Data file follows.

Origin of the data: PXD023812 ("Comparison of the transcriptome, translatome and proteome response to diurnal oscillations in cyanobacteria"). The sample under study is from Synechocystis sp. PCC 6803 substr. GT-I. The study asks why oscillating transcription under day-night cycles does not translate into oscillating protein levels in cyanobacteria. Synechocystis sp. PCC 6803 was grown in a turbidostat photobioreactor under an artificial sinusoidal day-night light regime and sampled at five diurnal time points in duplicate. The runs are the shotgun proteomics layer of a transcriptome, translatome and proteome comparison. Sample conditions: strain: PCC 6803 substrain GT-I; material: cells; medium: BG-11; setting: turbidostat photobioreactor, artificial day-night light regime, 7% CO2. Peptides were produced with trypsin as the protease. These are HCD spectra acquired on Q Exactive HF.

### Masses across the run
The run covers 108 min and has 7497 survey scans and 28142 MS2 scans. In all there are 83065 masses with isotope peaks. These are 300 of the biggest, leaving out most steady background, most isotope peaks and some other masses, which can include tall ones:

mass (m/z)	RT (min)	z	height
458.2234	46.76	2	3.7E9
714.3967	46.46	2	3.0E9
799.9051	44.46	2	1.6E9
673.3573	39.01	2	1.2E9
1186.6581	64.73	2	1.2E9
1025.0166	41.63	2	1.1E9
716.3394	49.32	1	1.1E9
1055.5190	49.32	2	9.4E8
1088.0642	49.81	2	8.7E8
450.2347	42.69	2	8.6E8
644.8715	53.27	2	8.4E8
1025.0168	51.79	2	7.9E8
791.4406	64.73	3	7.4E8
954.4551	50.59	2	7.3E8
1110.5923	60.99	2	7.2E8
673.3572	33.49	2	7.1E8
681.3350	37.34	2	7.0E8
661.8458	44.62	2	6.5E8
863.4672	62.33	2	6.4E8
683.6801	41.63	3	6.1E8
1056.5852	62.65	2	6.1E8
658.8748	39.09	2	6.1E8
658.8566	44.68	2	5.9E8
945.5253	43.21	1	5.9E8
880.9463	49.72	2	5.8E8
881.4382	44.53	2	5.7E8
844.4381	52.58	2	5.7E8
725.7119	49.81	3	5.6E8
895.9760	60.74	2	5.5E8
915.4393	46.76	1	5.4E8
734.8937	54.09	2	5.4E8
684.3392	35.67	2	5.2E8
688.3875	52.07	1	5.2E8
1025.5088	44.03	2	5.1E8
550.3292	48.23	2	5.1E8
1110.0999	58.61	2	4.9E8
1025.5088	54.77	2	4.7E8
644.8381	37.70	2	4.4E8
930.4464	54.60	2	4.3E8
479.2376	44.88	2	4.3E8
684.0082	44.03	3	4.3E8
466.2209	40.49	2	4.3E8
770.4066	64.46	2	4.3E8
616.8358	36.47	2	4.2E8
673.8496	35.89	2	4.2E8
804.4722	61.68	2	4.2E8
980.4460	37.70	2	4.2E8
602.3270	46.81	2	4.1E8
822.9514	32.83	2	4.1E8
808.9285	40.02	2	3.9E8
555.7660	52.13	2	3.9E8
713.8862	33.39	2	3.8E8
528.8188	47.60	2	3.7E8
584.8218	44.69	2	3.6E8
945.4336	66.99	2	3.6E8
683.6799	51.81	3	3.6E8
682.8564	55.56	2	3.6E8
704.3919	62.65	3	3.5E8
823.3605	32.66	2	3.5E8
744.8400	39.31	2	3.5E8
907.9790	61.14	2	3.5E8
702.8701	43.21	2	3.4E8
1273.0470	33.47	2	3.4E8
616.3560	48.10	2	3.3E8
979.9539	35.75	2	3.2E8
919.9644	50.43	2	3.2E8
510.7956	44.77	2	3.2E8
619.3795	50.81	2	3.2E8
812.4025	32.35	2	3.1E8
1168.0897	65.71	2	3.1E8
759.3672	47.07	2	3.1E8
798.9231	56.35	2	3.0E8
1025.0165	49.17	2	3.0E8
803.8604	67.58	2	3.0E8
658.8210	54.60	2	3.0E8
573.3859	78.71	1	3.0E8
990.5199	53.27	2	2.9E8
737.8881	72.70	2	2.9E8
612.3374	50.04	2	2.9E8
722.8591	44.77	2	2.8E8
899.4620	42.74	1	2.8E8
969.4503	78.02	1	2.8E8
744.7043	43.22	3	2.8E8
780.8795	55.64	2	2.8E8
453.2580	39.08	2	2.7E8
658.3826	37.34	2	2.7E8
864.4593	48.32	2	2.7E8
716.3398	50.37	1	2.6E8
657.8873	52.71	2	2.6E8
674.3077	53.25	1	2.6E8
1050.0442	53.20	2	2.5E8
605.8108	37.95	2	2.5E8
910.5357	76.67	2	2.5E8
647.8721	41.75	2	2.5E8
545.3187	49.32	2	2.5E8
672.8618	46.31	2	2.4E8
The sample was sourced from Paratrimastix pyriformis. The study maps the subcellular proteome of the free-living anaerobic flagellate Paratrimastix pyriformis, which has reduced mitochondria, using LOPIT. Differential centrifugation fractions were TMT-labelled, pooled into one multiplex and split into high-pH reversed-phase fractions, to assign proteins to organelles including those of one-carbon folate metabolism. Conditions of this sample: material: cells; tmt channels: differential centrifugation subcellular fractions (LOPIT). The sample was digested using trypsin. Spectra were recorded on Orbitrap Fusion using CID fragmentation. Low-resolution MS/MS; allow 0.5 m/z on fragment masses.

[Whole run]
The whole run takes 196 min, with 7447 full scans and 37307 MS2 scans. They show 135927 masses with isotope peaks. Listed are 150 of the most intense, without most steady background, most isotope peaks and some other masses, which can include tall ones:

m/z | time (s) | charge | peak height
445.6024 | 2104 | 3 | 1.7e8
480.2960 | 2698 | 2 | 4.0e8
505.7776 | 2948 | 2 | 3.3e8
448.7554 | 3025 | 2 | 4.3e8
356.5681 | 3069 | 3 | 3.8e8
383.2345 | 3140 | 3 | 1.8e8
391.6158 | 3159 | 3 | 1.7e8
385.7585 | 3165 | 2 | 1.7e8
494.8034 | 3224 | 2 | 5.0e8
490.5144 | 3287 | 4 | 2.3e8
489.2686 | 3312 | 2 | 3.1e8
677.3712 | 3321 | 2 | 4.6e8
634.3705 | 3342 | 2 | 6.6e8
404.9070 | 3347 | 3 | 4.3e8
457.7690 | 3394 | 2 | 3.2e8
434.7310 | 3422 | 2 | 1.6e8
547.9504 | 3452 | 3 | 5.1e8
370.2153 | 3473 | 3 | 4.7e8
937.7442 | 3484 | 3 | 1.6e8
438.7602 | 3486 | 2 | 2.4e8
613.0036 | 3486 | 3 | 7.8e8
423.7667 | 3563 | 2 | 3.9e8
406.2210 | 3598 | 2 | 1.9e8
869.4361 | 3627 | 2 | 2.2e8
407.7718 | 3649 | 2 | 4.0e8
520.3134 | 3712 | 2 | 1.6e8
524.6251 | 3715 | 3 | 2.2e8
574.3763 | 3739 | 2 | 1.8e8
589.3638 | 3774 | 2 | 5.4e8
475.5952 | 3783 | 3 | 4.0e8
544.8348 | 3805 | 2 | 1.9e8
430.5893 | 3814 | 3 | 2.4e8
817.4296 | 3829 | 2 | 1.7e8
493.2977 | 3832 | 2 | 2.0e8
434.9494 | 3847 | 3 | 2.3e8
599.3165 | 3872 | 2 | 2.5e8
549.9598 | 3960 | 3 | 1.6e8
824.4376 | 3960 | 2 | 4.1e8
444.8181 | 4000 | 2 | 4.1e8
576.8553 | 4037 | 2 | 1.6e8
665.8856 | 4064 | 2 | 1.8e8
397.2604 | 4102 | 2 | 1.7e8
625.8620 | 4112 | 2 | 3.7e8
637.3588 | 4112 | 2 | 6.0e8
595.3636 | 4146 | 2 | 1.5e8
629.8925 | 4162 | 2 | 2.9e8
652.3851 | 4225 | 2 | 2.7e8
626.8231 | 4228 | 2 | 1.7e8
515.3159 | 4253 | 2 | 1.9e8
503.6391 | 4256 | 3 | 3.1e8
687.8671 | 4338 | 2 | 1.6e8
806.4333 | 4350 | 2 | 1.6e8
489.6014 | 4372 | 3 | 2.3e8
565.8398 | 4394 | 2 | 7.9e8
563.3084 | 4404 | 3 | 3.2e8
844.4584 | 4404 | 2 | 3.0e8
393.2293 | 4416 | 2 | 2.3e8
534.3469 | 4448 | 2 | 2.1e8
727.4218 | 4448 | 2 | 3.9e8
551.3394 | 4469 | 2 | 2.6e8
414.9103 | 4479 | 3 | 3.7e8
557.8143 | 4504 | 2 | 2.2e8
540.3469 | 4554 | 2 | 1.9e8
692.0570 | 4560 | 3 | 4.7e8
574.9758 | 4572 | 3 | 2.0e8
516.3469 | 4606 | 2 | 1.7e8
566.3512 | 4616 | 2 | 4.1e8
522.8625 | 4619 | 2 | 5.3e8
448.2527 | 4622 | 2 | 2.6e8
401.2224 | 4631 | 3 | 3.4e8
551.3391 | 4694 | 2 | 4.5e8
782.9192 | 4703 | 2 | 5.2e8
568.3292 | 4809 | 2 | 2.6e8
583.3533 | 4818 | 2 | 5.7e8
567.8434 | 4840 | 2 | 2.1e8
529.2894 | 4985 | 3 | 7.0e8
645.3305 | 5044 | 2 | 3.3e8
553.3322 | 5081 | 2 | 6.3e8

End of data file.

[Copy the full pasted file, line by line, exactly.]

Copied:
Origin of the data: PXD023812 ("Comparison of the transcriptome, translatome and proteome response to diurnal oscillations in cyanobacteria"). The sample under study is from Synechocystis sp. PCC 6803 substr. GT-I. The study asks why oscillating transcription under day-night cycles does not translate into oscillating protein levels in cyanobacteria. Synechocystis sp. PCC 6803 was grown in a turbidostat photobioreactor under an artificial sinusoidal day-night light regime and sampled at five diurnal time points in duplicate. The runs are the shotgun proteomics layer of a transcriptome, translatome and proteome comparison. Sample conditions: strain: PCC 6803 substrain GT-I; material: cells; medium: BG-11; setting: turbidostat photobioreactor, artificial day-night light regime, 7% CO2. Peptides were produced with trypsin as the protease. These are HCD spectra acquired on Q Exactive HF.

### Masses across the run
The run covers 108 min and has 7497 survey scans and 28142 MS2 scans. In all there are 83065 masses with isotope peaks. These are 300 of the biggest, leaving out most steady background, most isotope peaks and some other masses, which can include tall ones:

mass (m/z)	RT (min)	z	height
458.2234	46.76	2	3.7E9
714.3967	46.46	2	3.0E9
799.9051	44.46	2	1.6E9
673.3573	39.01	2	1.2E9
1186.6581	64.73	2	1.2E9
1025.0166	41.63	2	1.1E9
716.3394	49.32	1	1.1E9
1055.5190	49.32	2	9.4E8
1088.0642	49.81	2	8.7E8
450.2347	42.69	2	8.6E8
644.8715	53.27	2	8.4E8
1025.0168	51.79	2	7.9E8
791.4406	64.73	3	7.4E8
954.4551	50.59	2	7.3E8
1110.5923	60.99	2	7.2E8
673.3572	33.49	2	7.1E8
681.3350	37.34	2	7.0E8
661.8458	44.62	2	6.5E8
863.4672	62.33	2	6.4E8
683.6801	41.63	3	6.1E8
1056.5852	62.65	2	6.1E8
658.8748	39.09	2	6.1E8
658.8566	44.68	2	5.9E8
945.5253	43.21	1	5.9E8
880.9463	49.72	2	5.8E8
881.4382	44.53	2	5.7E8
844.4381	52.58	2	5.7E8
725.7119	49.81	3	5.6E8
895.9760	60.74	2	5.5E8
915.4393	46.76	1	5.4E8
734.8937	54.09	2	5.4E8
684.3392	35.67	2	5.2E8
688.3875	52.07	1	5.2E8
1025.5088	44.03	2	5.1E8
550.3292	48.23	2	5.1E8
1110.0999	58.61	2	4.9E8
1025.5088	54.77	2	4.7E8
644.8381	37.70	2	4.4E8
930.4464	54.60	2	4.3E8
479.2376	44.88	2	4.3E8
684.0082	44.03	3	4.3E8
466.2209	40.49	2	4.3E8
770.4066	64.46	2	4.3E8
616.8358	36.47	2	4.2E8
673.8496	35.89	2	4.2E8
804.4722	61.68	2	4.2E8
980.4460	37.70	2	4.2E8
602.3270	46.81	2	4.1E8
822.9514	32.83	2	4.1E8
808.9285	40.02	2	3.9E8
555.7660	52.13	2	3.9E8
713.8862	33.39	2	3.8E8
528.8188	47.60	2	3.7E8
584.8218	44.69	2	3.6E8
945.4336	66.99	2	3.6E8
683.6799	51.81	3	3.6E8
682.8564	55.56	2	3.6E8
704.3919	62.65	3	3.5E8
823.3605	32.66	2	3.5E8
744.8400	39.31	2	3.5E8
907.9790	61.14	2	3.5E8
702.8701	43.21	2	3.4E8
1273.0470	33.47	2	3.4E8
616.3560	48.10	2	3.3E8
979.9539	35.75	2	3.2E8
919.9644	50.43	2	3.2E8
510.7956	44.77	2	3.2E8
619.3795	50.81	2	3.2E8
812.4025	32.35	2	3.1E8
1168.0897	65.71	2	3.1E8
759.3672	47.07	2	3.1E8
798.9231	56.35	2	3.0E8
1025.0165	49.17	2	3.0E8
803.8604	67.58	2	3.0E8
658.8210	54.60	2	3.0E8
573.3859	78.71	1	3.0E8
990.5199	53.27	2	2.9E8
737.8881	72.70	2	2.9E8
612.3374	50.04	2	2.9E8
722.8591	44.77	2	2.8E8
899.4620	42.74	1	2.8E8
969.4503	78.02	1	2.8E8
744.7043	43.22	3	2.8E8
780.8795	55.64	2	2.8E8
453.2580	39.08	2	2.7E8
658.3826	37.34	2	2.7E8
864.4593	48.32	2	2.7E8
716.3398	50.37	1	2.6E8
657.8873	52.71	2	2.6E8
674.3077	53.25	1	2.6E8
1050.0442	53.20	2	2.5E8
605.8108	37.95	2	2.5E8
910.5357	76.67	2	2.5E8
647.8721	41.75	2	2.5E8
545.3187	49.32	2	2.5E8
672.8618	46.31	2	2.4E8
The sample was sourced from Paratrimastix pyriformis. The study maps the subcellular proteome of the free-living anaerobic flagellate Paratrimastix pyriformis, which has reduced mitochondria, using LOPIT. Differential centrifugation fractions were TMT-labelled, pooled into one multiplex and split into high-pH reversed-phase fractions, to assign proteins to organelles including those of one-carbon folate metabolism. Conditions of this sample: material: cells; tmt channels: differential centrifugation subcellular fractions (LOPIT). The sample was digested using trypsin. Spectra were recorded on Orbitrap Fusion using CID fragmentation. Low-resolution MS/MS; allow 0.5 m/z on fragment masses.

[Whole run]
The whole run takes 196 min, with 7447 full scans and 37307 MS2 scans. They show 135927 masses with isotope peaks. Listed are 150 of the most intense, without most steady background, most isotope peaks and some other masses, which can include tall ones:

m/z | time (s) | charge | peak height
445.6024 | 2104 | 3 | 1.7e8
480.2960 | 2698 | 2 | 4.0e8
505.7776 | 2948 | 2 | 3.3e8
448.7554 | 3025 | 2 | 4.3e8
356.5681 | 3069 | 3 | 3.8e8
383.2345 | 3140 | 3 | 1.8e8
391.6158 | 3159 | 3 | 1.7e8
385.7585 | 3165 | 2 | 1.7e8
494.8034 | 3224 | 2 | 5.0e8
490.5144 | 3287 | 4 | 2.3e8
489.2686 | 3312 | 2 | 3.1e8
677.3712 | 3321 | 2 | 4.6e8
634.3705 | 3342 | 2 | 6.6e8
404.9070 | 3347 | 3 | 4.3e8
457.7690 | 3394 | 2 | 3.2e8
434.7310 | 3422 | 2 | 1.6e8
547.9504 | 3452 | 3 | 5.1e8
370.2153 | 3473 | 3 | 4.7e8
937.7442 | 3484 | 3 | 1.6e8
438.7602 | 3486 | 2 | 2.4e8
613.0036 | 3486 | 3 | 7.8e8
423.7667 | 3563 | 2 | 3.9e8
406.2210 | 3598 | 2 | 1.9e8
869.4361 | 3627 | 2 | 2.2e8
407.7718 | 3649 | 2 | 4.0e8
520.3134 | 3712 | 2 | 1.6e8
524.6251 | 3715 | 3 | 2.2e8
574.3763 | 3739 | 2 | 1.8e8
589.3638 | 3774 | 2 | 5.4e8
475.5952 | 3783 | 3 | 4.0e8
544.8348 | 3805 | 2 | 1.9e8
430.5893 | 3814 | 3 | 2.4e8
817.4296 | 3829 | 2 | 1.7e8
493.2977 | 3832 | 2 | 2.0e8
434.9494 | 3847 | 3 | 2.3e8
599.3165 | 3872 | 2 | 2.5e8
549.9598 | 3960 | 3 | 1.6e8
824.4376 | 3960 | 2 | 4.1e8
444.8181 | 4000 | 2 | 4.1e8
576.8553 | 4037 | 2 | 1.6e8
665.8856 | 4064 | 2 | 1.8e8
397.2604 | 4102 | 2 | 1.7e8
625.8620 | 4112 | 2 | 3.7e8
637.3588 | 4112 | 2 | 6.0e8
595.3636 | 4146 | 2 | 1.5e8
629.8925 | 4162 | 2 | 2.9e8
652.3851 | 4225 | 2 | 2.7e8
626.8231 | 4228 | 2 | 1.7e8
515.3159 | 4253 | 2 | 1.9e8
503.6391 | 4256 | 3 | 3.1e8
687.8671 | 4338 | 2 | 1.6e8
806.4333 | 4350 | 2 | 1.6e8
489.6014 | 4372 | 3 | 2.3e8
565.8398 | 4394 | 2 | 7.9e8
563.3084 | 4404 | 3 | 3.2e8
844.4584 | 4404 | 2 | 3.0e8
393.2293 | 4416 | 2 | 2.3e8
534.3469 | 4448 | 2 | 2.1e8
727.4218 | 4448 | 2 | 3.9e8
551.3394 | 4469 | 2 | 2.6e8
414.9103 | 4479 | 3 | 3.7e8
557.8143 | 4504 | 2 | 2.2e8
540.3469 | 4554 | 2 | 1.9e8
692.0570 | 4560 | 3 | 4.7e8
574.9758 | 4572 | 3 | 2.0e8
516.3469 | 4606 | 2 | 1.7e8
566.3512 | 4616 | 2 | 4.1e8
522.8625 | 4619 | 2 | 5.3e8
448.2527 | 4622 | 2 | 2.6e8
401.2224 | 4631 | 3 | 3.4e8
551.3391 | 4694 | 2 | 4.5e8
782.9192 | 4703 | 2 | 5.2e8
568.3292 | 4809 | 2 | 2.6e8
583.3533 | 4818 | 2 | 5.7e8
567.8434 | 4840 | 2 | 2.1e8
529.2894 | 4985 | 3 | 7.0e8
645.3305 | 5044 | 2 | 3.3e8
553.3322 | 5081 | 2 | 6.3e8